From: Anthony Mitchell, Associated Press
Published October 29, 2004 12:00 AM

Drought Threatens the Lives of Some 4 Million People in Southeastern Ethiopia

ADDIS ABABA, Ethiopia — Four years of successive rain failures in southeastern Ethiopia have set off a drought that is threatening the lives of 4 million people, the United Nations warned Thursday.

The first unconfirmed reports of deaths from water shortages were beginning to emerge from Ethiopia's Somali region, and local authorities have warned that "panic" was beginning to set in among communities who fear suffering on the scale of the 2000 drought, said a joint U.N. report on the emergency.

An estimated 50,000 people died in the region in 2000, many from diseases like measles that preyed on weakened children, said aid agencies that were involved in relief efforts.

"The Somali region is declining into a crisis situation, with some districts already in a state of emergency," said the report compiled by a team that spent nine days in the region to assess the situation. "There is widespread suffering."

The Somali region, an area the size of Britain with a population of 4 million, is one of the driest and most inhospitable in Ethiopia.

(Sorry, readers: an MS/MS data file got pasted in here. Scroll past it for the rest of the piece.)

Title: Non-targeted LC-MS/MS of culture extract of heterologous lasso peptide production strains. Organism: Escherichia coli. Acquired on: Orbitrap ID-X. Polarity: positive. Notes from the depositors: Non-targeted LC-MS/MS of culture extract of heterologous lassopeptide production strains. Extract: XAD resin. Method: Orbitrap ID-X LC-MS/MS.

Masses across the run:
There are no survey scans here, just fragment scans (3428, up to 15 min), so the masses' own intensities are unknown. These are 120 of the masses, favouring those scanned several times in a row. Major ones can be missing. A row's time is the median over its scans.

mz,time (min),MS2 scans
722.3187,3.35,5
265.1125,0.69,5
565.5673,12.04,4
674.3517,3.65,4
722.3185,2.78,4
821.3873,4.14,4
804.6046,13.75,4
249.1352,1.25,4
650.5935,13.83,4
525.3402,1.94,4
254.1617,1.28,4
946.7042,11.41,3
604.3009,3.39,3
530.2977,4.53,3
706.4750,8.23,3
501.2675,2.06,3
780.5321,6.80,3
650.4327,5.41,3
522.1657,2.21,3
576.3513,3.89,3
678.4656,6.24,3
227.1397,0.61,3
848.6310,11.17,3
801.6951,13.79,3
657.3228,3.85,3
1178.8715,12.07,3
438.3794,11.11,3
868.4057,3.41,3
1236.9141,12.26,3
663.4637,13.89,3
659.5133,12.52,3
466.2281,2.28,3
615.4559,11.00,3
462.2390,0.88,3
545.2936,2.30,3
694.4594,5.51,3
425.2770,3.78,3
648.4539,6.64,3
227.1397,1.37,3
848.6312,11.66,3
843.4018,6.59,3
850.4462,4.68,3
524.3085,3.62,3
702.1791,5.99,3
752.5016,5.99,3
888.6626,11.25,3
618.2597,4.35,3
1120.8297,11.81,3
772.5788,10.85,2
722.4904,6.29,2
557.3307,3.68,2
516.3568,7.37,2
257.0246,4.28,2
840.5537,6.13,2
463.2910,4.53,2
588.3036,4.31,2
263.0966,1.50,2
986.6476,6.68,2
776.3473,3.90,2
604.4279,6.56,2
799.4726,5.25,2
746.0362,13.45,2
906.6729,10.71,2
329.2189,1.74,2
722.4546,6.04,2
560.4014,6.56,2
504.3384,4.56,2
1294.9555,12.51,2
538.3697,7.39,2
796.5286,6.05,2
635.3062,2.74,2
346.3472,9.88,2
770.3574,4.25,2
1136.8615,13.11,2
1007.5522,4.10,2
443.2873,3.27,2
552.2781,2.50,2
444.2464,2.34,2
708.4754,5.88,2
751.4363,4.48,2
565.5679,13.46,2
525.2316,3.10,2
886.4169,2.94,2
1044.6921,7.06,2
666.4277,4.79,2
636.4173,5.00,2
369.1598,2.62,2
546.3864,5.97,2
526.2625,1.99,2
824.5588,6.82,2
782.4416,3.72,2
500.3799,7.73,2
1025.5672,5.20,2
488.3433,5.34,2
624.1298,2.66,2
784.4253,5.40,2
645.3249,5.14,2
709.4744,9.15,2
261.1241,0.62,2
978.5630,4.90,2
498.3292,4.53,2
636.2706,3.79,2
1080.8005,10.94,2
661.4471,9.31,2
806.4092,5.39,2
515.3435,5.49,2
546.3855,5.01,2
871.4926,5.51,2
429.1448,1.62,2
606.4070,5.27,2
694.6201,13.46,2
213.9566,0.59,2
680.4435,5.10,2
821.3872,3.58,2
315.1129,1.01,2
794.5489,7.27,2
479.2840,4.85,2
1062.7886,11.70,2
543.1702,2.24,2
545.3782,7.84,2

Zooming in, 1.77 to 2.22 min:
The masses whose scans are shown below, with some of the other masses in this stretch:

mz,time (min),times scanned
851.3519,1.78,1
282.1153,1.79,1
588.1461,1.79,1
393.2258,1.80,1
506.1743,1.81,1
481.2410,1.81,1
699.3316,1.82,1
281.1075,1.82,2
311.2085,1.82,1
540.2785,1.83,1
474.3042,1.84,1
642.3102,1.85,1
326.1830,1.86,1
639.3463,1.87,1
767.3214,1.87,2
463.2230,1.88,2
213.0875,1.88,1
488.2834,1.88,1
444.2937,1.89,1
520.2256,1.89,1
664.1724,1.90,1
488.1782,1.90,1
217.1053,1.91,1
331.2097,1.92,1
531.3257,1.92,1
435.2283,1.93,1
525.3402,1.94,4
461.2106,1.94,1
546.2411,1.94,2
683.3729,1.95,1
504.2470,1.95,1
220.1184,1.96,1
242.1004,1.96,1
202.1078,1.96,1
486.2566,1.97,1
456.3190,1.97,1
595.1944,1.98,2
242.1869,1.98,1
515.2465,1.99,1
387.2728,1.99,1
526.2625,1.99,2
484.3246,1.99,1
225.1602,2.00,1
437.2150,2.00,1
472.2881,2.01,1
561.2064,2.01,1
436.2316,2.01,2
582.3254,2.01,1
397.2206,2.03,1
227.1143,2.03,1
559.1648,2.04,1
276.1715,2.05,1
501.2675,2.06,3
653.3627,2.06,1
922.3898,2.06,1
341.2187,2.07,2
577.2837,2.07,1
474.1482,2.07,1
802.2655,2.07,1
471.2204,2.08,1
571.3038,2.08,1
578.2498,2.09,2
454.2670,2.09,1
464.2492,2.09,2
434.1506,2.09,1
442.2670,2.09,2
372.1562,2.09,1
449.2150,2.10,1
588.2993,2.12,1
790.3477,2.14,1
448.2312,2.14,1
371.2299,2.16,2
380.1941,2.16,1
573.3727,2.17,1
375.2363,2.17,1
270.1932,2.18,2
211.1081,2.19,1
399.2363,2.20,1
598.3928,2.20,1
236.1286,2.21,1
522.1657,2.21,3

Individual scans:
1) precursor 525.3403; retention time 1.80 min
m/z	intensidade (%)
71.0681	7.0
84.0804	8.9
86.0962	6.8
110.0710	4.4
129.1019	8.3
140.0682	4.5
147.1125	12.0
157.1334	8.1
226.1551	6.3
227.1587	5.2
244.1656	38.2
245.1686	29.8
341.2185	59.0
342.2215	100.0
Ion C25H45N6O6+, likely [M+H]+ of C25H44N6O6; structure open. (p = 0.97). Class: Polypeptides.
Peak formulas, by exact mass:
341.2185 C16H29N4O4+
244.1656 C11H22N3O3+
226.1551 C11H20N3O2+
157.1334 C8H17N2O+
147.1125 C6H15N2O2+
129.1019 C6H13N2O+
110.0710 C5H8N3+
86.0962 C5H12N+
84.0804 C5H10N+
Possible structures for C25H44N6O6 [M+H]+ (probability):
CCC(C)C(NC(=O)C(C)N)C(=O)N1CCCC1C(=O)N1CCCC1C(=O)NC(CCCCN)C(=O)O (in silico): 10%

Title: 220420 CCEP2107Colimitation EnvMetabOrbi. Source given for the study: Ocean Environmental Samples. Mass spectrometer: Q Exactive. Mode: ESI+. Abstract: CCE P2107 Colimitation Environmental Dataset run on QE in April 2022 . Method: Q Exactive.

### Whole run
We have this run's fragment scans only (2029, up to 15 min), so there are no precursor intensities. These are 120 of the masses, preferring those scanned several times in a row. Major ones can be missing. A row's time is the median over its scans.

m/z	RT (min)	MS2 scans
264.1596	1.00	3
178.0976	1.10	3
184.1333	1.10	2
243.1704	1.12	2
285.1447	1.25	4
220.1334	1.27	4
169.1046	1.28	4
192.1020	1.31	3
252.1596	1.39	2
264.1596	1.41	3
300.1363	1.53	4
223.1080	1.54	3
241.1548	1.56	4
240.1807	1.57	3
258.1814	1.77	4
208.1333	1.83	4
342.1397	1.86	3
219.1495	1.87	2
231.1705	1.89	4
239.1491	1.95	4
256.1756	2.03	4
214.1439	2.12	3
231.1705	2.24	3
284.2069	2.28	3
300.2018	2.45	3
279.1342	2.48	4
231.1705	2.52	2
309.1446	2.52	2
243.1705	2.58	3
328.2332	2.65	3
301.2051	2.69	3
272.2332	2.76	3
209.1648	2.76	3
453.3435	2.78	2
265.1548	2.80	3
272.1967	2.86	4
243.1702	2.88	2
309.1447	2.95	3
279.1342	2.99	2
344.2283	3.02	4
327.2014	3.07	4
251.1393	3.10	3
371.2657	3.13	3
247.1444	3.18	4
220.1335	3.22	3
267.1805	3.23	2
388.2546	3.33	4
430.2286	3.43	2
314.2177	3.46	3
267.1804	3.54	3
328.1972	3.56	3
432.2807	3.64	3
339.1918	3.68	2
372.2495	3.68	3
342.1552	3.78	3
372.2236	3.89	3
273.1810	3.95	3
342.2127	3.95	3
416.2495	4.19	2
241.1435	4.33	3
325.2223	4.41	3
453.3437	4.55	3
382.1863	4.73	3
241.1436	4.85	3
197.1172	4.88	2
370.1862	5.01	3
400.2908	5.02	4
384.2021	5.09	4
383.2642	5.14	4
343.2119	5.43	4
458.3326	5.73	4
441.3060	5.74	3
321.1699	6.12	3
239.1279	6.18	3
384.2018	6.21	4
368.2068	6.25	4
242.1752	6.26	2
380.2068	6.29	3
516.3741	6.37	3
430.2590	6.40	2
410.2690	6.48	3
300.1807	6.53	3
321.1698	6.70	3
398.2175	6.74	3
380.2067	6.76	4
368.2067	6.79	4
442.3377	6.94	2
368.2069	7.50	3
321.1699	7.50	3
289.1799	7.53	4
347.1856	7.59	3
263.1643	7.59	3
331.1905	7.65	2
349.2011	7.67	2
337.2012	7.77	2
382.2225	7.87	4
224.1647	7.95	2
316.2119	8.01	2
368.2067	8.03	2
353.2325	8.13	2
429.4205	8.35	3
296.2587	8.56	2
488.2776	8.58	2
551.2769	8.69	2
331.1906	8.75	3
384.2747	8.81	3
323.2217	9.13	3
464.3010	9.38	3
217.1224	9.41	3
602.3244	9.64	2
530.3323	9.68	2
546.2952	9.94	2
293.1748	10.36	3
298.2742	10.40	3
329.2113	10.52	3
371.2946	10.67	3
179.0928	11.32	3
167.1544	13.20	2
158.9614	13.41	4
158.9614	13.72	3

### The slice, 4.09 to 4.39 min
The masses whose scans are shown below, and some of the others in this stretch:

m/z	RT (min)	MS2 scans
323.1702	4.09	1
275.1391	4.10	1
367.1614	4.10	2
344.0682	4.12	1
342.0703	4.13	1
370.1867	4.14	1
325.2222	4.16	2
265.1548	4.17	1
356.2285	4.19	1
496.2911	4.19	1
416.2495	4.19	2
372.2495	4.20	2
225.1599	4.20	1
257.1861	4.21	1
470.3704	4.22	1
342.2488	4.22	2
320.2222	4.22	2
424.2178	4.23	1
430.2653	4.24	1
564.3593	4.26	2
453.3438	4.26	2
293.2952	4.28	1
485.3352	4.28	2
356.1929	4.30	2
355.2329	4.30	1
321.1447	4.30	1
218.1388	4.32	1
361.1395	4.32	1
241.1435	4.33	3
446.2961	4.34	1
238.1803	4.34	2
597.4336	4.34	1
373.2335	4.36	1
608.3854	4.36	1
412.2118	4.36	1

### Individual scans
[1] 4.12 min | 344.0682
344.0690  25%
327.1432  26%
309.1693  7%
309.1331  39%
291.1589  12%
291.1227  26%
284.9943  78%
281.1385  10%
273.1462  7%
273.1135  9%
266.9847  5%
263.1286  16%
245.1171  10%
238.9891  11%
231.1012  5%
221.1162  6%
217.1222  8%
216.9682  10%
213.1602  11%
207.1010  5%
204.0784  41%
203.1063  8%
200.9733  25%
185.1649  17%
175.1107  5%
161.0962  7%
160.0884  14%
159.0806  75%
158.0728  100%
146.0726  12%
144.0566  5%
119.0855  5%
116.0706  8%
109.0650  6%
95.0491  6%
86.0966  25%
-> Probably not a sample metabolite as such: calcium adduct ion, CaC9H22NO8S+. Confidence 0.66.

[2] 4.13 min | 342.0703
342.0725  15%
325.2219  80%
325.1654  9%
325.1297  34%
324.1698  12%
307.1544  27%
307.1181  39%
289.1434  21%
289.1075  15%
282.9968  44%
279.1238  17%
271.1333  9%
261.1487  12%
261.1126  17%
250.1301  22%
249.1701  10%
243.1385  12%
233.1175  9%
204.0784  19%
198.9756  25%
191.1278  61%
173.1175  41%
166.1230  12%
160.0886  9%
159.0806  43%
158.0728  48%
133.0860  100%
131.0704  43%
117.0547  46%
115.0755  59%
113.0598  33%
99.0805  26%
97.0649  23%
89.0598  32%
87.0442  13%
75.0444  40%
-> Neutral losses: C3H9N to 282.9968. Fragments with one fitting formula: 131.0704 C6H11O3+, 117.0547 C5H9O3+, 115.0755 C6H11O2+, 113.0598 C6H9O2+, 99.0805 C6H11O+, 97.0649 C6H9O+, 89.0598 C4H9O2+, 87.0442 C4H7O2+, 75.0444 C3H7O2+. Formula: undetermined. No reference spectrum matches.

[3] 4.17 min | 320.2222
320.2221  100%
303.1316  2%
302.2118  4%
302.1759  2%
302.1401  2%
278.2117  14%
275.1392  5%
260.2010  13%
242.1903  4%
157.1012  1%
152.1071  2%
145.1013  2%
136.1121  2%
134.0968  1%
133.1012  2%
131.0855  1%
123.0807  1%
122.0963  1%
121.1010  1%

Regional authorities were not prepared to cope with an emergency, and relief efforts are hampered by the fact that few aid agencies operate in the region, the U.N. said.

There were widespread livestock deaths in the region, and food aid was not getting to communities in need, said the eight-member team.

Vital distributions were "late, inconsistent, or nonexistent," the U.N. said. It added that families are pulling children out of school to help in the search for water, the U.N. said.

Ethiopia is one of the poorest nations in the world, with the average annual per capita income of US$100.

The country's population grows by 2 million a year, while its economy expands by just 3 percent. Agriculture accounts for nearly 40 percent of GDP, but unsustainable land policies are fueling ever-larger emergencies in the country.

Source: Associated Press

Terms of Use | Privacy Policy

2018©. Copyright Environmental News Network